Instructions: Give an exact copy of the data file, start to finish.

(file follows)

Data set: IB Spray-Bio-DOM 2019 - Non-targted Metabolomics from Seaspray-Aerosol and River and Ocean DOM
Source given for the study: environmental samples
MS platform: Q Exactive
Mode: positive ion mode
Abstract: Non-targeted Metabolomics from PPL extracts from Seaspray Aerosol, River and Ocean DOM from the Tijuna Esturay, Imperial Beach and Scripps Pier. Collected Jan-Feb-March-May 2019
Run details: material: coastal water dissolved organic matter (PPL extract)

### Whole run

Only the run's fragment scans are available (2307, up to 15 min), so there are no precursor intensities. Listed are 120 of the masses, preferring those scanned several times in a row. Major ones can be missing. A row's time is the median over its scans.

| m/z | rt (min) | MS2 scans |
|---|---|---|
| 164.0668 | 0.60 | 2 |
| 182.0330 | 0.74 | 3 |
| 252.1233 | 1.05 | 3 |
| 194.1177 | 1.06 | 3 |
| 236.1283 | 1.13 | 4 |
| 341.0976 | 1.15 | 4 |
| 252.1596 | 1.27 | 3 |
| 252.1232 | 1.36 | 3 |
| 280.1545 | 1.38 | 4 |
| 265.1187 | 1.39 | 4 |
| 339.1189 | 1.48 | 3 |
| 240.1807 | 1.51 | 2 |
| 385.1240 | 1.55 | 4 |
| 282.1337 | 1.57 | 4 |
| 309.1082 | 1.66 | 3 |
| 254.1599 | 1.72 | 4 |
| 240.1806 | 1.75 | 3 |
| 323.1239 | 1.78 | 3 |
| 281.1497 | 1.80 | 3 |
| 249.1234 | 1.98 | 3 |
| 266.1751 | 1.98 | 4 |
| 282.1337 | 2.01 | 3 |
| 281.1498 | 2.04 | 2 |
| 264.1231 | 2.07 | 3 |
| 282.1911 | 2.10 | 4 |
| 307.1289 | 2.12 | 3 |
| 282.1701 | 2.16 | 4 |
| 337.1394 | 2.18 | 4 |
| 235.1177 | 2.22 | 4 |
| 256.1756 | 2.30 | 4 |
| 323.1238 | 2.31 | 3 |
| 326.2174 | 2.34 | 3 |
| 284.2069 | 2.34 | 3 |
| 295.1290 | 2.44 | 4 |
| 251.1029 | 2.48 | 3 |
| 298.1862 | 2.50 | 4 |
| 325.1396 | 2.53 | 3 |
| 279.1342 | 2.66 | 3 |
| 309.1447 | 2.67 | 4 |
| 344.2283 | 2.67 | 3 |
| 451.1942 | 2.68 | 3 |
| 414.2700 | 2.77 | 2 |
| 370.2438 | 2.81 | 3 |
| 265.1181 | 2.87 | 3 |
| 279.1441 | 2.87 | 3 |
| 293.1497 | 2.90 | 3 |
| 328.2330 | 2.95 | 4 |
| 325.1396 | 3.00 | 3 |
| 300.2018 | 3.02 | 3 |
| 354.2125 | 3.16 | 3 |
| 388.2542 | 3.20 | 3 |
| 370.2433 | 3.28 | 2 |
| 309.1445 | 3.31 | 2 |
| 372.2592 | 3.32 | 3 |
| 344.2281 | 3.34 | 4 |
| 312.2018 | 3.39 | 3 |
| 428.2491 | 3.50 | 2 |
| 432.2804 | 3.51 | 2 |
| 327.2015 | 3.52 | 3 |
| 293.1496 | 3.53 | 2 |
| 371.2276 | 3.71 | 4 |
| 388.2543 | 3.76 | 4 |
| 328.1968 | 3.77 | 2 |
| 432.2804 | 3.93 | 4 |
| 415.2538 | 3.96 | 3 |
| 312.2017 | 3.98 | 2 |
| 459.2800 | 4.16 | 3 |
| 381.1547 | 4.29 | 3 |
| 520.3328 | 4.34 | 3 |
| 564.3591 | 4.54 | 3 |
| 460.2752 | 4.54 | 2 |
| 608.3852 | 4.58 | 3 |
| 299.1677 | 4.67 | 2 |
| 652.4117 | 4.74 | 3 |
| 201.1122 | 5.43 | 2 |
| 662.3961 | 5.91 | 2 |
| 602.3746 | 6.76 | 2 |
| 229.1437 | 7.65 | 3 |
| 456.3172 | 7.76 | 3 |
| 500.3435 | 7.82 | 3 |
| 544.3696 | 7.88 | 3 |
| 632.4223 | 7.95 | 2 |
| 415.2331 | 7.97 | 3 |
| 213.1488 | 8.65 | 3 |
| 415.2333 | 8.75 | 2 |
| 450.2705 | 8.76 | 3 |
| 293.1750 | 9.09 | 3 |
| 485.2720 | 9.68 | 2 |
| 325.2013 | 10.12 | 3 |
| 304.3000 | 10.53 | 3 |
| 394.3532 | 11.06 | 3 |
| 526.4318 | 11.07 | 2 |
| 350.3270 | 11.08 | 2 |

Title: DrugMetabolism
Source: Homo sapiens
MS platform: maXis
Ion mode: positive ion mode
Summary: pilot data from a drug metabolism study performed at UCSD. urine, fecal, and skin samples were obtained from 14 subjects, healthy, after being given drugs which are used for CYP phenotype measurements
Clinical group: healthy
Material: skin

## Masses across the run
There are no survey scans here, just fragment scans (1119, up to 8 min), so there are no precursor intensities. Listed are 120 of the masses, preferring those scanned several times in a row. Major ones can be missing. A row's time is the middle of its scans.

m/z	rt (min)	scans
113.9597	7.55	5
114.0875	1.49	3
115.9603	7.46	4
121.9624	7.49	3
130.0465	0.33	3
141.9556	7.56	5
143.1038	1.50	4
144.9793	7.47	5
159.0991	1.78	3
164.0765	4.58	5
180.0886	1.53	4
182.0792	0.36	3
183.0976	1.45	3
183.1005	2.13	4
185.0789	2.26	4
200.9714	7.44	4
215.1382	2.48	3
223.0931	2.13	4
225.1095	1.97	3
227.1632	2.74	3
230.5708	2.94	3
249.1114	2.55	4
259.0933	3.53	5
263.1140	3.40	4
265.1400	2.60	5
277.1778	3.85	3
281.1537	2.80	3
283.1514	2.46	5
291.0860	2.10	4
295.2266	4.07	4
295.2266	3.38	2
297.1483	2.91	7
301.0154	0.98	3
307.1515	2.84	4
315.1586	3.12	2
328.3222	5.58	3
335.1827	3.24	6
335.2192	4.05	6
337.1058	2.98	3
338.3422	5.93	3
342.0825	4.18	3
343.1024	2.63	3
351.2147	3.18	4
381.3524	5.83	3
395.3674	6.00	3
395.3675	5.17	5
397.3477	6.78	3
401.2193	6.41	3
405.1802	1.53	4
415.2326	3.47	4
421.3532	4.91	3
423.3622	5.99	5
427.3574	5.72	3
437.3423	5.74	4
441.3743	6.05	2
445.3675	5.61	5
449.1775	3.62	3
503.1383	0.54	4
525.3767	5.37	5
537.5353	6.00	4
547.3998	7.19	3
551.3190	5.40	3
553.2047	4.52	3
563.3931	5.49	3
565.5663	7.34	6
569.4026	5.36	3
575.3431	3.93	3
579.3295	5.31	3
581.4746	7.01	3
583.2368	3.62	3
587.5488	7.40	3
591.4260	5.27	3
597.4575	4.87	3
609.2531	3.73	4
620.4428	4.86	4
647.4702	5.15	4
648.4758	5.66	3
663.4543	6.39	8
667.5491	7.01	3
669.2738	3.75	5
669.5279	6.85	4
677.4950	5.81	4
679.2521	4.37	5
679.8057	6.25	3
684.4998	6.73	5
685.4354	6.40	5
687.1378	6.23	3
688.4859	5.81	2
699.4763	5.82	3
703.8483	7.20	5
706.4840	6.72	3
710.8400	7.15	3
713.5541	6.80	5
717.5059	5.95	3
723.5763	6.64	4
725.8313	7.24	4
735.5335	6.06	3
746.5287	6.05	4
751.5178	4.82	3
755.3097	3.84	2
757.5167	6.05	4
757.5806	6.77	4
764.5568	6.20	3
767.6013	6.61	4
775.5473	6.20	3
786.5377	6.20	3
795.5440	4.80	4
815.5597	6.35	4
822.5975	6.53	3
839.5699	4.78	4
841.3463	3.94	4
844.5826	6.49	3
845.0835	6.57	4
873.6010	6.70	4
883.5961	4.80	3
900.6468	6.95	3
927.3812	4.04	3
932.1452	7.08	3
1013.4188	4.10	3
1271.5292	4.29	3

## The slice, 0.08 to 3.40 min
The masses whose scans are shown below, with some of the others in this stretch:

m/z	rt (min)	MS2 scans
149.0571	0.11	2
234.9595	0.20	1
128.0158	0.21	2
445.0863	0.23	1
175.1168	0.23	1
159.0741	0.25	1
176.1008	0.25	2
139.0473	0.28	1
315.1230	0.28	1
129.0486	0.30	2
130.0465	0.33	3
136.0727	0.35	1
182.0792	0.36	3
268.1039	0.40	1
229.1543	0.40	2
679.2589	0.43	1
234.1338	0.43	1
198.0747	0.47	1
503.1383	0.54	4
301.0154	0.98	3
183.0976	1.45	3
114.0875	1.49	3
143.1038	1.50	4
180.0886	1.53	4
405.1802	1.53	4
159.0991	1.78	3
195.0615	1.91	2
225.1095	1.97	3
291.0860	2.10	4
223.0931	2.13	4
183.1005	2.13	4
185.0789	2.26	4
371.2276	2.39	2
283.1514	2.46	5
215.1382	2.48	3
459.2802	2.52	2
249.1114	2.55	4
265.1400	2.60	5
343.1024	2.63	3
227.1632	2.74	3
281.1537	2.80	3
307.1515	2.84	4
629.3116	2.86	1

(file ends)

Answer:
Data set: IB Spray-Bio-DOM 2019 - Non-targted Metabolomics from Seaspray-Aerosol and River and Ocean DOM
Source given for the study: environmental samples
MS platform: Q Exactive
Mode: positive ion mode
Abstract: Non-targeted Metabolomics from PPL extracts from Seaspray Aerosol, River and Ocean DOM from the Tijuna Esturay, Imperial Beach and Scripps Pier. Collected Jan-Feb-March-May 2019
Run details: material: coastal water dissolved organic matter (PPL extract)

### Whole run

Only the run's fragment scans are available (2307, up to 15 min), so there are no precursor intensities. Listed are 120 of the masses, preferring those scanned several times in a row. Major ones can be missing. A row's time is the median over its scans.

| m/z | rt (min) | MS2 scans |
|---|---|---|
| 164.0668 | 0.60 | 2 |
| 182.0330 | 0.74 | 3 |
| 252.1233 | 1.05 | 3 |
| 194.1177 | 1.06 | 3 |
| 236.1283 | 1.13 | 4 |
| 341.0976 | 1.15 | 4 |
| 252.1596 | 1.27 | 3 |
| 252.1232 | 1.36 | 3 |
| 280.1545 | 1.38 | 4 |
| 265.1187 | 1.39 | 4 |
| 339.1189 | 1.48 | 3 |
| 240.1807 | 1.51 | 2 |
| 385.1240 | 1.55 | 4 |
| 282.1337 | 1.57 | 4 |
| 309.1082 | 1.66 | 3 |
| 254.1599 | 1.72 | 4 |
| 240.1806 | 1.75 | 3 |
| 323.1239 | 1.78 | 3 |
| 281.1497 | 1.80 | 3 |
| 249.1234 | 1.98 | 3 |
| 266.1751 | 1.98 | 4 |
| 282.1337 | 2.01 | 3 |
| 281.1498 | 2.04 | 2 |
| 264.1231 | 2.07 | 3 |
| 282.1911 | 2.10 | 4 |
| 307.1289 | 2.12 | 3 |
| 282.1701 | 2.16 | 4 |
| 337.1394 | 2.18 | 4 |
| 235.1177 | 2.22 | 4 |
| 256.1756 | 2.30 | 4 |
| 323.1238 | 2.31 | 3 |
| 326.2174 | 2.34 | 3 |
| 284.2069 | 2.34 | 3 |
| 295.1290 | 2.44 | 4 |
| 251.1029 | 2.48 | 3 |
| 298.1862 | 2.50 | 4 |
| 325.1396 | 2.53 | 3 |
| 279.1342 | 2.66 | 3 |
| 309.1447 | 2.67 | 4 |
| 344.2283 | 2.67 | 3 |
| 451.1942 | 2.68 | 3 |
| 414.2700 | 2.77 | 2 |
| 370.2438 | 2.81 | 3 |
| 265.1181 | 2.87 | 3 |
| 279.1441 | 2.87 | 3 |
| 293.1497 | 2.90 | 3 |
| 328.2330 | 2.95 | 4 |
| 325.1396 | 3.00 | 3 |
| 300.2018 | 3.02 | 3 |
| 354.2125 | 3.16 | 3 |
| 388.2542 | 3.20 | 3 |
| 370.2433 | 3.28 | 2 |
| 309.1445 | 3.31 | 2 |
| 372.2592 | 3.32 | 3 |
| 344.2281 | 3.34 | 4 |
| 312.2018 | 3.39 | 3 |
| 428.2491 | 3.50 | 2 |
| 432.2804 | 3.51 | 2 |
| 327.2015 | 3.52 | 3 |
| 293.1496 | 3.53 | 2 |
| 371.2276 | 3.71 | 4 |
| 388.2543 | 3.76 | 4 |
| 328.1968 | 3.77 | 2 |
| 432.2804 | 3.93 | 4 |
| 415.2538 | 3.96 | 3 |
| 312.2017 | 3.98 | 2 |
| 459.2800 | 4.16 | 3 |
| 381.1547 | 4.29 | 3 |
| 520.3328 | 4.34 | 3 |
| 564.3591 | 4.54 | 3 |
| 460.2752 | 4.54 | 2 |
| 608.3852 | 4.58 | 3 |
| 299.1677 | 4.67 | 2 |
| 652.4117 | 4.74 | 3 |
| 201.1122 | 5.43 | 2 |
| 662.3961 | 5.91 | 2 |
| 602.3746 | 6.76 | 2 |
| 229.1437 | 7.65 | 3 |
| 456.3172 | 7.76 | 3 |
| 500.3435 | 7.82 | 3 |
| 544.3696 | 7.88 | 3 |
| 632.4223 | 7.95 | 2 |
| 415.2331 | 7.97 | 3 |
| 213.1488 | 8.65 | 3 |
| 415.2333 | 8.75 | 2 |
| 450.2705 | 8.76 | 3 |
| 293.1750 | 9.09 | 3 |
| 485.2720 | 9.68 | 2 |
| 325.2013 | 10.12 | 3 |
| 304.3000 | 10.53 | 3 |
| 394.3532 | 11.06 | 3 |
| 526.4318 | 11.07 | 2 |
| 350.3270 | 11.08 | 2 |

Title: DrugMetabolism
Source: Homo sapiens
MS platform: maXis
Ion mode: positive ion mode
Summary: pilot data from a drug metabolism study performed at UCSD. urine, fecal, and skin samples were obtained from 14 subjects, healthy, after being given drugs which are used for CYP phenotype measurements
Clinical group: healthy
Material: skin

## Masses across the run
There are no survey scans here, just fragment scans (1119, up to 8 min), so there are no precursor intensities. Listed are 120 of the masses, preferring those scanned several times in a row. Major ones can be missing. A row's time is the middle of its scans.

m/z	rt (min)	scans
113.9597	7.55	5
114.0875	1.49	3
115.9603	7.46	4
121.9624	7.49	3
130.0465	0.33	3
141.9556	7.56	5
143.1038	1.50	4
144.9793	7.47	5
159.0991	1.78	3
164.0765	4.58	5
180.0886	1.53	4
182.0792	0.36	3
183.0976	1.45	3
183.1005	2.13	4
185.0789	2.26	4
200.9714	7.44	4
215.1382	2.48	3
223.0931	2.13	4
225.1095	1.97	3
227.1632	2.74	3
230.5708	2.94	3
249.1114	2.55	4
259.0933	3.53	5
263.1140	3.40	4
265.1400	2.60	5
277.1778	3.85	3
281.1537	2.80	3
283.1514	2.46	5
291.0860	2.10	4
295.2266	4.07	4
295.2266	3.38	2
297.1483	2.91	7
301.0154	0.98	3
307.1515	2.84	4
315.1586	3.12	2
328.3222	5.58	3
335.1827	3.24	6
335.2192	4.05	6
337.1058	2.98	3
338.3422	5.93	3
342.0825	4.18	3
343.1024	2.63	3
351.2147	3.18	4
381.3524	5.83	3
395.3674	6.00	3
395.3675	5.17	5
397.3477	6.78	3
401.2193	6.41	3
405.1802	1.53	4
415.2326	3.47	4
421.3532	4.91	3
423.3622	5.99	5
427.3574	5.72	3
437.3423	5.74	4
441.3743	6.05	2
445.3675	5.61	5
449.1775	3.62	3
503.1383	0.54	4
525.3767	5.37	5
537.5353	6.00	4
547.3998	7.19	3
551.3190	5.40	3
553.2047	4.52	3
563.3931	5.49	3
565.5663	7.34	6
569.4026	5.36	3
575.3431	3.93	3
579.3295	5.31	3
581.4746	7.01	3
583.2368	3.62	3
587.5488	7.40	3
591.4260	5.27	3
597.4575	4.87	3
609.2531	3.73	4
620.4428	4.86	4
647.4702	5.15	4
648.4758	5.66	3
663.4543	6.39	8
667.5491	7.01	3
669.2738	3.75	5
669.5279	6.85	4
677.4950	5.81	4
679.2521	4.37	5
679.8057	6.25	3
684.4998	6.73	5
685.4354	6.40	5
687.1378	6.23	3
688.4859	5.81	2
699.4763	5.82	3
703.8483	7.20	5
706.4840	6.72	3
710.8400	7.15	3
713.5541	6.80	5
717.5059	5.95	3
723.5763	6.64	4
725.8313	7.24	4
735.5335	6.06	3
746.5287	6.05	4
751.5178	4.82	3
755.3097	3.84	2
757.5167	6.05	4
757.5806	6.77	4
764.5568	6.20	3
767.6013	6.61	4
775.5473	6.20	3
786.5377	6.20	3
795.5440	4.80	4
815.5597	6.35	4
822.5975	6.53	3
839.5699	4.78	4
841.3463	3.94	4
844.5826	6.49	3
845.0835	6.57	4
873.6010	6.70	4
883.5961	4.80	3
900.6468	6.95	3
927.3812	4.04	3
932.1452	7.08	3
1013.4188	4.10	3
1271.5292	4.29	3

## The slice, 0.08 to 3.40 min
The masses whose scans are shown below, with some of the others in this stretch:

m/z	rt (min)	MS2 scans
149.0571	0.11	2
234.9595	0.20	1
128.0158	0.21	2
445.0863	0.23	1
175.1168	0.23	1
159.0741	0.25	1
176.1008	0.25	2
139.0473	0.28	1
315.1230	0.28	1
129.0486	0.30	2
130.0465	0.33	3
136.0727	0.35	1
182.0792	0.36	3
268.1039	0.40	1
229.1543	0.40	2
679.2589	0.43	1
234.1338	0.43	1
198.0747	0.47	1
503.1383	0.54	4
301.0154	0.98	3
183.0976	1.45	3
114.0875	1.49	3
143.1038	1.50	4
180.0886	1.53	4
405.1802	1.53	4
159.0991	1.78	3
195.0615	1.91	2
225.1095	1.97	3
291.0860	2.10	4
223.0931	2.13	4
183.1005	2.13	4
185.0789	2.26	4
371.2276	2.39	2
283.1514	2.46	5
215.1382	2.48	3
459.2802	2.52	2
249.1114	2.55	4
265.1400	2.60	5
343.1024	2.63	3
227.1632	2.74	3
281.1537	2.80	3
307.1515	2.84	4
629.3116	2.86	1